Updated: Wednesday, 3rd June 2020 @ 3:06pm

Cut above the rest: Chorlton butcher says 'you can’t learn the craft overnight'

Cut above the rest: Chorlton butcher says 'you can’t learn the craft overnight'

| By Nsofwa Kangwa

The face of the British high street has rapidly developed within recent years, but despite the number of bookies, pound shops and greasy spoons that have popped up, traditional butchers have remained a customary feature.

In celebration of our meat eating ways, the Meat Trades Journal is running its eighth annual National Butchers week, which is between March 23-29.

The week will applaud the fact that butchers still remain the number one choice for service, knowledge and convenience when it comes to buying meat.

Lee Horsley Frost, director at W H Frost Butchers, explained to MM how coming from a line of butchers put him and his family a cut above the rest.

“My family have been butchers for four generations,” he explained.

“My great grandfather was a butcher my grandfather was a butcher, my father was a butcher and we were always involved in the business as kids.”

Lee, who runs the Chorlton based butchers with his five brothers, learned the ropes from an early age and though he insists that the trade was never forced upon himself and his brothers, they all intuitively followed suit.

Established in 1890 in Moss Side, the now Chorlton-cum-Hardy business prides itself on the level of expertise it provides for its customers, who range from local punters to national clients.

However for many years it looked like the butchering trade was in decline as supermarkets monopolised the food industry.

According to leading Meat Trades Journal and levy body Eblex, from the early 1990s through to the mid 2000s, butcher numbers tumbled from 15,000 to around 6,000 – a massive 60% drop.

Accordingly, many butchers like Lee feel that beefing up to big supermarket chains with events like National Butcher’s Week is a way of keeping his business alive.

He said: “We are passionate about keeping small independent family run businesses thriving and going because without them we’ve just got the supermarkets.

“Since the horse meat scandal good quality butchers are thriving.

“Our sales are up by 40% in the last three years and you also see other good quality butchers staying on the high street.”

With stringent checks from the European Food Standard Inspection Service and the food lovers becoming more health and food conscious after the 2013 horse meat scandal, Lee emphasised the importance of the training and experience needed to become a trusted butcher.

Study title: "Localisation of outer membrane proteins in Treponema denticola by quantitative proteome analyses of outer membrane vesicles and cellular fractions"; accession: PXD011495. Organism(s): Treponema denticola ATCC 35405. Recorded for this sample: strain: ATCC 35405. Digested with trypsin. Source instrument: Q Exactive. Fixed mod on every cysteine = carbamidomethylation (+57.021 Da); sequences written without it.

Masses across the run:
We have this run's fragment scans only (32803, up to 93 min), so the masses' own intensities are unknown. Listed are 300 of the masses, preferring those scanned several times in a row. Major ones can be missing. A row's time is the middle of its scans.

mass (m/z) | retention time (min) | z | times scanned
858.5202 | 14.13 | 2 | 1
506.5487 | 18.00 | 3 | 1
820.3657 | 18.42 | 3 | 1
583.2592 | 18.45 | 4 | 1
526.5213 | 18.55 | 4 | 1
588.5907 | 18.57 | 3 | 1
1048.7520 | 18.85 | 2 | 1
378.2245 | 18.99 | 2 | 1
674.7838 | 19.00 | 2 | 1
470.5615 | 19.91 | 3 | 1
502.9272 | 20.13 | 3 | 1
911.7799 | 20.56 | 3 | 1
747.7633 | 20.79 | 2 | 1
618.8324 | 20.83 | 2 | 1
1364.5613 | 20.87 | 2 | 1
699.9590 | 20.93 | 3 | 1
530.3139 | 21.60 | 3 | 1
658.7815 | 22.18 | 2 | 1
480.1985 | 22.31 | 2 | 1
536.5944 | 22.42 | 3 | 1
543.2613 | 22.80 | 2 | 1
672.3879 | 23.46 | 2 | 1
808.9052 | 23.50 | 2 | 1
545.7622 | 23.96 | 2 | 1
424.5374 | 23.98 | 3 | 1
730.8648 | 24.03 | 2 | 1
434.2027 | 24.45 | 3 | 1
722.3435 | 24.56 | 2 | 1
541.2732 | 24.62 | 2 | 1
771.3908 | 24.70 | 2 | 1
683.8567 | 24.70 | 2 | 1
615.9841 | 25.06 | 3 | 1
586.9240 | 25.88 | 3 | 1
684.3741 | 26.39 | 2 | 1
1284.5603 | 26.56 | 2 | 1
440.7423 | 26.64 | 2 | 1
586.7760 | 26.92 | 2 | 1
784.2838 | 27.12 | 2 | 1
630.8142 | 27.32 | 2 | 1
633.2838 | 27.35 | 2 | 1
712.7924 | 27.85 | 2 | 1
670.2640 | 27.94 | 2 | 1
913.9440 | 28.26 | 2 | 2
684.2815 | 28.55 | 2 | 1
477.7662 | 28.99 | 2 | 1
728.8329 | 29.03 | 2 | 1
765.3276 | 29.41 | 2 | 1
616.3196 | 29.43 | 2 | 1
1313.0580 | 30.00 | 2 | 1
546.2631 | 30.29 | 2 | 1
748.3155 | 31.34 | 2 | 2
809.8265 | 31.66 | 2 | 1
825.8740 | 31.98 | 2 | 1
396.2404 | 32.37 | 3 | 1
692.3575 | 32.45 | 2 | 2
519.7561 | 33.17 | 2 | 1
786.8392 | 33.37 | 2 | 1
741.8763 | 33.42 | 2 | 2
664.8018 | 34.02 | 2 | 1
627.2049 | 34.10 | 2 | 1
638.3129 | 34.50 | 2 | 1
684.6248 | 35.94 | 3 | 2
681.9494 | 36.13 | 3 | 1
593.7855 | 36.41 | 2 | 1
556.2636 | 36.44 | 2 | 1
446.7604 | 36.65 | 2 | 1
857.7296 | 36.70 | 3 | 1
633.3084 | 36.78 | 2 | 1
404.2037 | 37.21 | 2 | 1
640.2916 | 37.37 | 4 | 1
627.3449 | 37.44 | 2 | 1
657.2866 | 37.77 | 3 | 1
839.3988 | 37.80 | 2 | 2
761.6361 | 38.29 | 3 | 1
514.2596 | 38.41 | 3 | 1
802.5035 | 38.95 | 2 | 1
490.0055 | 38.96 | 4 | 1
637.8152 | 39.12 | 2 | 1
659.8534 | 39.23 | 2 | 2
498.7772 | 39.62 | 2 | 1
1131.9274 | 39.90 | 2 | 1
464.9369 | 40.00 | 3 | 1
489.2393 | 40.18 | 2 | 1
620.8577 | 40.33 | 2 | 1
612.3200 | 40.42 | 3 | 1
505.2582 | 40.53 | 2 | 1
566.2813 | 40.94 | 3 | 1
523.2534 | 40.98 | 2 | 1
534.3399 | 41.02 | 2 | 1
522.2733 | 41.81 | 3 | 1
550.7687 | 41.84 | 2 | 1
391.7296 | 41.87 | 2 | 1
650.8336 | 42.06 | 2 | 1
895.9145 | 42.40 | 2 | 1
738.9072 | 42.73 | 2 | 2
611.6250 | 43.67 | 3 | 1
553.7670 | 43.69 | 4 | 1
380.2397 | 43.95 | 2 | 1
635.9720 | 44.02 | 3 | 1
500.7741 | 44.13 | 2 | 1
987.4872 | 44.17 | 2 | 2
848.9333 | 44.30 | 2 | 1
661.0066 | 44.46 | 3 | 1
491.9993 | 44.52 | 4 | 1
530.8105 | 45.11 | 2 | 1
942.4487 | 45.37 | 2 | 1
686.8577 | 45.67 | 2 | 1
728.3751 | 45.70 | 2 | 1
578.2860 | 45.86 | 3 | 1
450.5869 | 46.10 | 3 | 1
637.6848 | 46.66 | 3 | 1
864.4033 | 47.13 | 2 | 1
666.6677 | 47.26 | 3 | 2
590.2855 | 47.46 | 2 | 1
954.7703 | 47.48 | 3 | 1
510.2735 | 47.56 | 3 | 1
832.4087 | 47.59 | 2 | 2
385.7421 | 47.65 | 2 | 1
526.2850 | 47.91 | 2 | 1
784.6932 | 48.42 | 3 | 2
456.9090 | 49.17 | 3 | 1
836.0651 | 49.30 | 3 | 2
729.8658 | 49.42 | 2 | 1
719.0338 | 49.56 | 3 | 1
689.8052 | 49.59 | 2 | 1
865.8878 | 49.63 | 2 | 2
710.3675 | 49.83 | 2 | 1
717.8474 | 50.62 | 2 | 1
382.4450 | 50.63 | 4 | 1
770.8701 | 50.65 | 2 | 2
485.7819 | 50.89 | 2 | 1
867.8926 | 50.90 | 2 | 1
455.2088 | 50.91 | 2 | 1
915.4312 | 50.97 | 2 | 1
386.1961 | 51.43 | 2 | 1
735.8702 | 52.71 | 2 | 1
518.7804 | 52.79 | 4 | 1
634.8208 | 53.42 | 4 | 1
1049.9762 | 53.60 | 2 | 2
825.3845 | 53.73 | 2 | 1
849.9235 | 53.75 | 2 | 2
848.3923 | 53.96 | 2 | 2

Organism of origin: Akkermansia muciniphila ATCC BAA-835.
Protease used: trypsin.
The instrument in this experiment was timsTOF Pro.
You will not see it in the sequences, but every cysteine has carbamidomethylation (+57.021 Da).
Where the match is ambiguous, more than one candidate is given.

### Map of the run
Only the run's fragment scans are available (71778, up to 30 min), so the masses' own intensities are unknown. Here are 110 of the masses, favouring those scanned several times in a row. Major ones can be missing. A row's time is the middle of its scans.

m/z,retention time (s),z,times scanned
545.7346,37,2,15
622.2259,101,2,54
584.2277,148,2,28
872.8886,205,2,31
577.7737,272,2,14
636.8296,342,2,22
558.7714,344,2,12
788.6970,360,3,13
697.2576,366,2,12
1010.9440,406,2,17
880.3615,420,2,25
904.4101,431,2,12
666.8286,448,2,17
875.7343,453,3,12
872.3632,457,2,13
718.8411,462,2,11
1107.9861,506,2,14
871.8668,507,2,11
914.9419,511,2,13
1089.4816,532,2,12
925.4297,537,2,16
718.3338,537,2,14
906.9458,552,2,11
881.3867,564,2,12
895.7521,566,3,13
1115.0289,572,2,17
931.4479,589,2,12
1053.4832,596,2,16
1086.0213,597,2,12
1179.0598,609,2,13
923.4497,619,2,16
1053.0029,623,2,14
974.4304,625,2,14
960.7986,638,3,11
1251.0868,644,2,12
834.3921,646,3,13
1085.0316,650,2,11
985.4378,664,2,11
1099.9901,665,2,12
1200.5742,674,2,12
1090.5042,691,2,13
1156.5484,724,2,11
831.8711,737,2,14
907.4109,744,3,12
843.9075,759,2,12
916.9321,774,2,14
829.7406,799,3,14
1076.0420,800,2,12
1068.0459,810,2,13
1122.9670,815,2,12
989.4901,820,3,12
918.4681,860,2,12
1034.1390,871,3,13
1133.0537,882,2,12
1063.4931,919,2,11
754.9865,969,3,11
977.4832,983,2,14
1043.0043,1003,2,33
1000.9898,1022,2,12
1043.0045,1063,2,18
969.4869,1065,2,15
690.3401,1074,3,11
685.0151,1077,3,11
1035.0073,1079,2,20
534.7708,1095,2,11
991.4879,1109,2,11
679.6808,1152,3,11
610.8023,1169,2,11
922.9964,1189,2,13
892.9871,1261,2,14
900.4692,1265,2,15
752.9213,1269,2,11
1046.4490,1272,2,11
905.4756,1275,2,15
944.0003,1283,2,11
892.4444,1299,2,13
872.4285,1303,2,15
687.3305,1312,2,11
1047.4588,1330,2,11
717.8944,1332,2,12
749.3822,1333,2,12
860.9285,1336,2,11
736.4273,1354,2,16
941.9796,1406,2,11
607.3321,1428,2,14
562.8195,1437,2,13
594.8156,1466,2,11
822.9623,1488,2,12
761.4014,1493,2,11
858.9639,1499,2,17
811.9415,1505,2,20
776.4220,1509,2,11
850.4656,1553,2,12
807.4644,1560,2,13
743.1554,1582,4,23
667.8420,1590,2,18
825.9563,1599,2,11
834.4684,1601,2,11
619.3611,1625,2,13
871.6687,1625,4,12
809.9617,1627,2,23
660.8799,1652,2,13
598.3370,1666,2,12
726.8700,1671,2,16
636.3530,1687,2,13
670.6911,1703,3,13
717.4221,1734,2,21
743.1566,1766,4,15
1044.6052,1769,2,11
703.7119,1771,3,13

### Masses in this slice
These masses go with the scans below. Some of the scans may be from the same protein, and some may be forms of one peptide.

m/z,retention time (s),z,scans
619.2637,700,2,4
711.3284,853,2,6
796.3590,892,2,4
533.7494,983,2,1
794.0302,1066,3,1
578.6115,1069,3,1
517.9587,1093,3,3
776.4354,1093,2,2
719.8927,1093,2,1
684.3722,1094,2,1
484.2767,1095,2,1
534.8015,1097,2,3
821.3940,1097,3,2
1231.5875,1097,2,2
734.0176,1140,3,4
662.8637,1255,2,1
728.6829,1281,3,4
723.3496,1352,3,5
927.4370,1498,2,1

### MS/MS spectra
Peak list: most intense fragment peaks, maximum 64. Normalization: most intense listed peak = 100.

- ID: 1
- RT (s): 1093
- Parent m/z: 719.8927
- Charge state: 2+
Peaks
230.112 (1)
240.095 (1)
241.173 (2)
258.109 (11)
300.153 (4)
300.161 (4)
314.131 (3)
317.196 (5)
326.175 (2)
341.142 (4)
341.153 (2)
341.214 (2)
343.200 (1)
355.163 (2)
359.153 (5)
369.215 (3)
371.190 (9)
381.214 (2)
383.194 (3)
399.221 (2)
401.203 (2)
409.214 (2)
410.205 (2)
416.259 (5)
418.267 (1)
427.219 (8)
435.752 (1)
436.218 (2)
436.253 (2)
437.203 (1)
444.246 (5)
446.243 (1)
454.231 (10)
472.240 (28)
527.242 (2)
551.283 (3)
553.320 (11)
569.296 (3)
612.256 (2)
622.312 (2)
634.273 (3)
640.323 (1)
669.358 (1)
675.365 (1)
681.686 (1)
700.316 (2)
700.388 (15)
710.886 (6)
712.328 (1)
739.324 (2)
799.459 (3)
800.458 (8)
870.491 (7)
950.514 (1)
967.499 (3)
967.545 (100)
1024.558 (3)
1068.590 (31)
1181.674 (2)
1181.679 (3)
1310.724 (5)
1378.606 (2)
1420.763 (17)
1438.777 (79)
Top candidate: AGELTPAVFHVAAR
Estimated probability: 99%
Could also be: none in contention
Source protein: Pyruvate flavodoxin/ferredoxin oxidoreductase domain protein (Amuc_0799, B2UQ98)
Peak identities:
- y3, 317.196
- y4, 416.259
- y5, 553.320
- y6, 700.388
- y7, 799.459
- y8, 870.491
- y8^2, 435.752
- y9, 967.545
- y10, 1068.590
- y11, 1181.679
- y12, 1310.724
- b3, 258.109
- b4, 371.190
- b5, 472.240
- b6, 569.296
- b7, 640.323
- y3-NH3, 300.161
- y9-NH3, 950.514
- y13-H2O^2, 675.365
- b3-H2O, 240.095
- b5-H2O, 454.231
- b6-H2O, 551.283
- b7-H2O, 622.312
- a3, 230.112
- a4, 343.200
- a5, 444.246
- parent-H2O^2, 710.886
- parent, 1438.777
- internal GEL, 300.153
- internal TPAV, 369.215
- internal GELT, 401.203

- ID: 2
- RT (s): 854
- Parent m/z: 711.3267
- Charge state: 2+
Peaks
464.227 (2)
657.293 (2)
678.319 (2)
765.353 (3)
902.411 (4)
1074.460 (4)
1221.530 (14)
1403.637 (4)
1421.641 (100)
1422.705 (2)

He said: “More people are concerned about where their food is from, If it’s locally sourced, free range and if it’s RCPCA monitored.

“You only get that from your quality local independent butcher.

“I don’t think you’ll see new butchers opening I just think you’ll see the ones that are here become even more successful.”

With tradition having a stronghold on the trade, it seems that there is not much room for emerging talent in the industry.

However Lee explained that the level of expertise needed to build a trusted customer rapport was something that needed to be build over a number of years.

“People are more knowledgeable about how their meat is sourced. As a butcher you need to know how to cook it and ingredients.

“You want a nice display of good attractive meat. People eat with their eyes so it can’t be covered in blood.

“It isn’t easy de-boning ribs of beef. That skill doesn’t happen over night that’s 20 years worth of experience – It’s a craft.”

With the influx of a brioche bun loving generation of foodies behind the insurgence of gourmet street food, it’s clear that whether it’s slapped between a doughnut bun, smothered with caramelised unions, dowsed in chillie cheese, pulled apart or char-grilled, the way we enjoy our meat is evolving. 

Despite this, the meat enthusiast insists that though he prides himself on his archaic view of butchering, he’s more than ready to embrace the new direction meat is being consumed to deliver a job well done.

“Meat is trending. Because we buy full carcases, we buy full lamb full beef we can go with the trend. When a customer comes in and says I want this, we can supply it.

“A couple of years ago we made a few burgers, now we’re making about 60,000 burgers a week for a famous burger chain. 

“It’s not difficult to do because we have the knowledge, the room and the machinery.

“But with these different trends, who knows what’s coming next.

Though Lee is the first to admit his love for meat, the Chorlton butcher confessed that there are a couple of dishes, like calf brains, he’s not quite ready to sink his teeth into.

“I'm a butcher and I wouldn’t even eat them. I’ve got a client, Neil Buttery, who cooks them.

“It’s very traditional recipe where they braise it in muslin. It’s just not for me.

“Another thing I'm not a fan of that everyone is going mad over is tripe. If i do have it, it has to be fried.

“I use my twitter account for a bit of tongue and cheek, the pictures get a great reaction.”

Image courtesy of Julian Dobson, with thanks.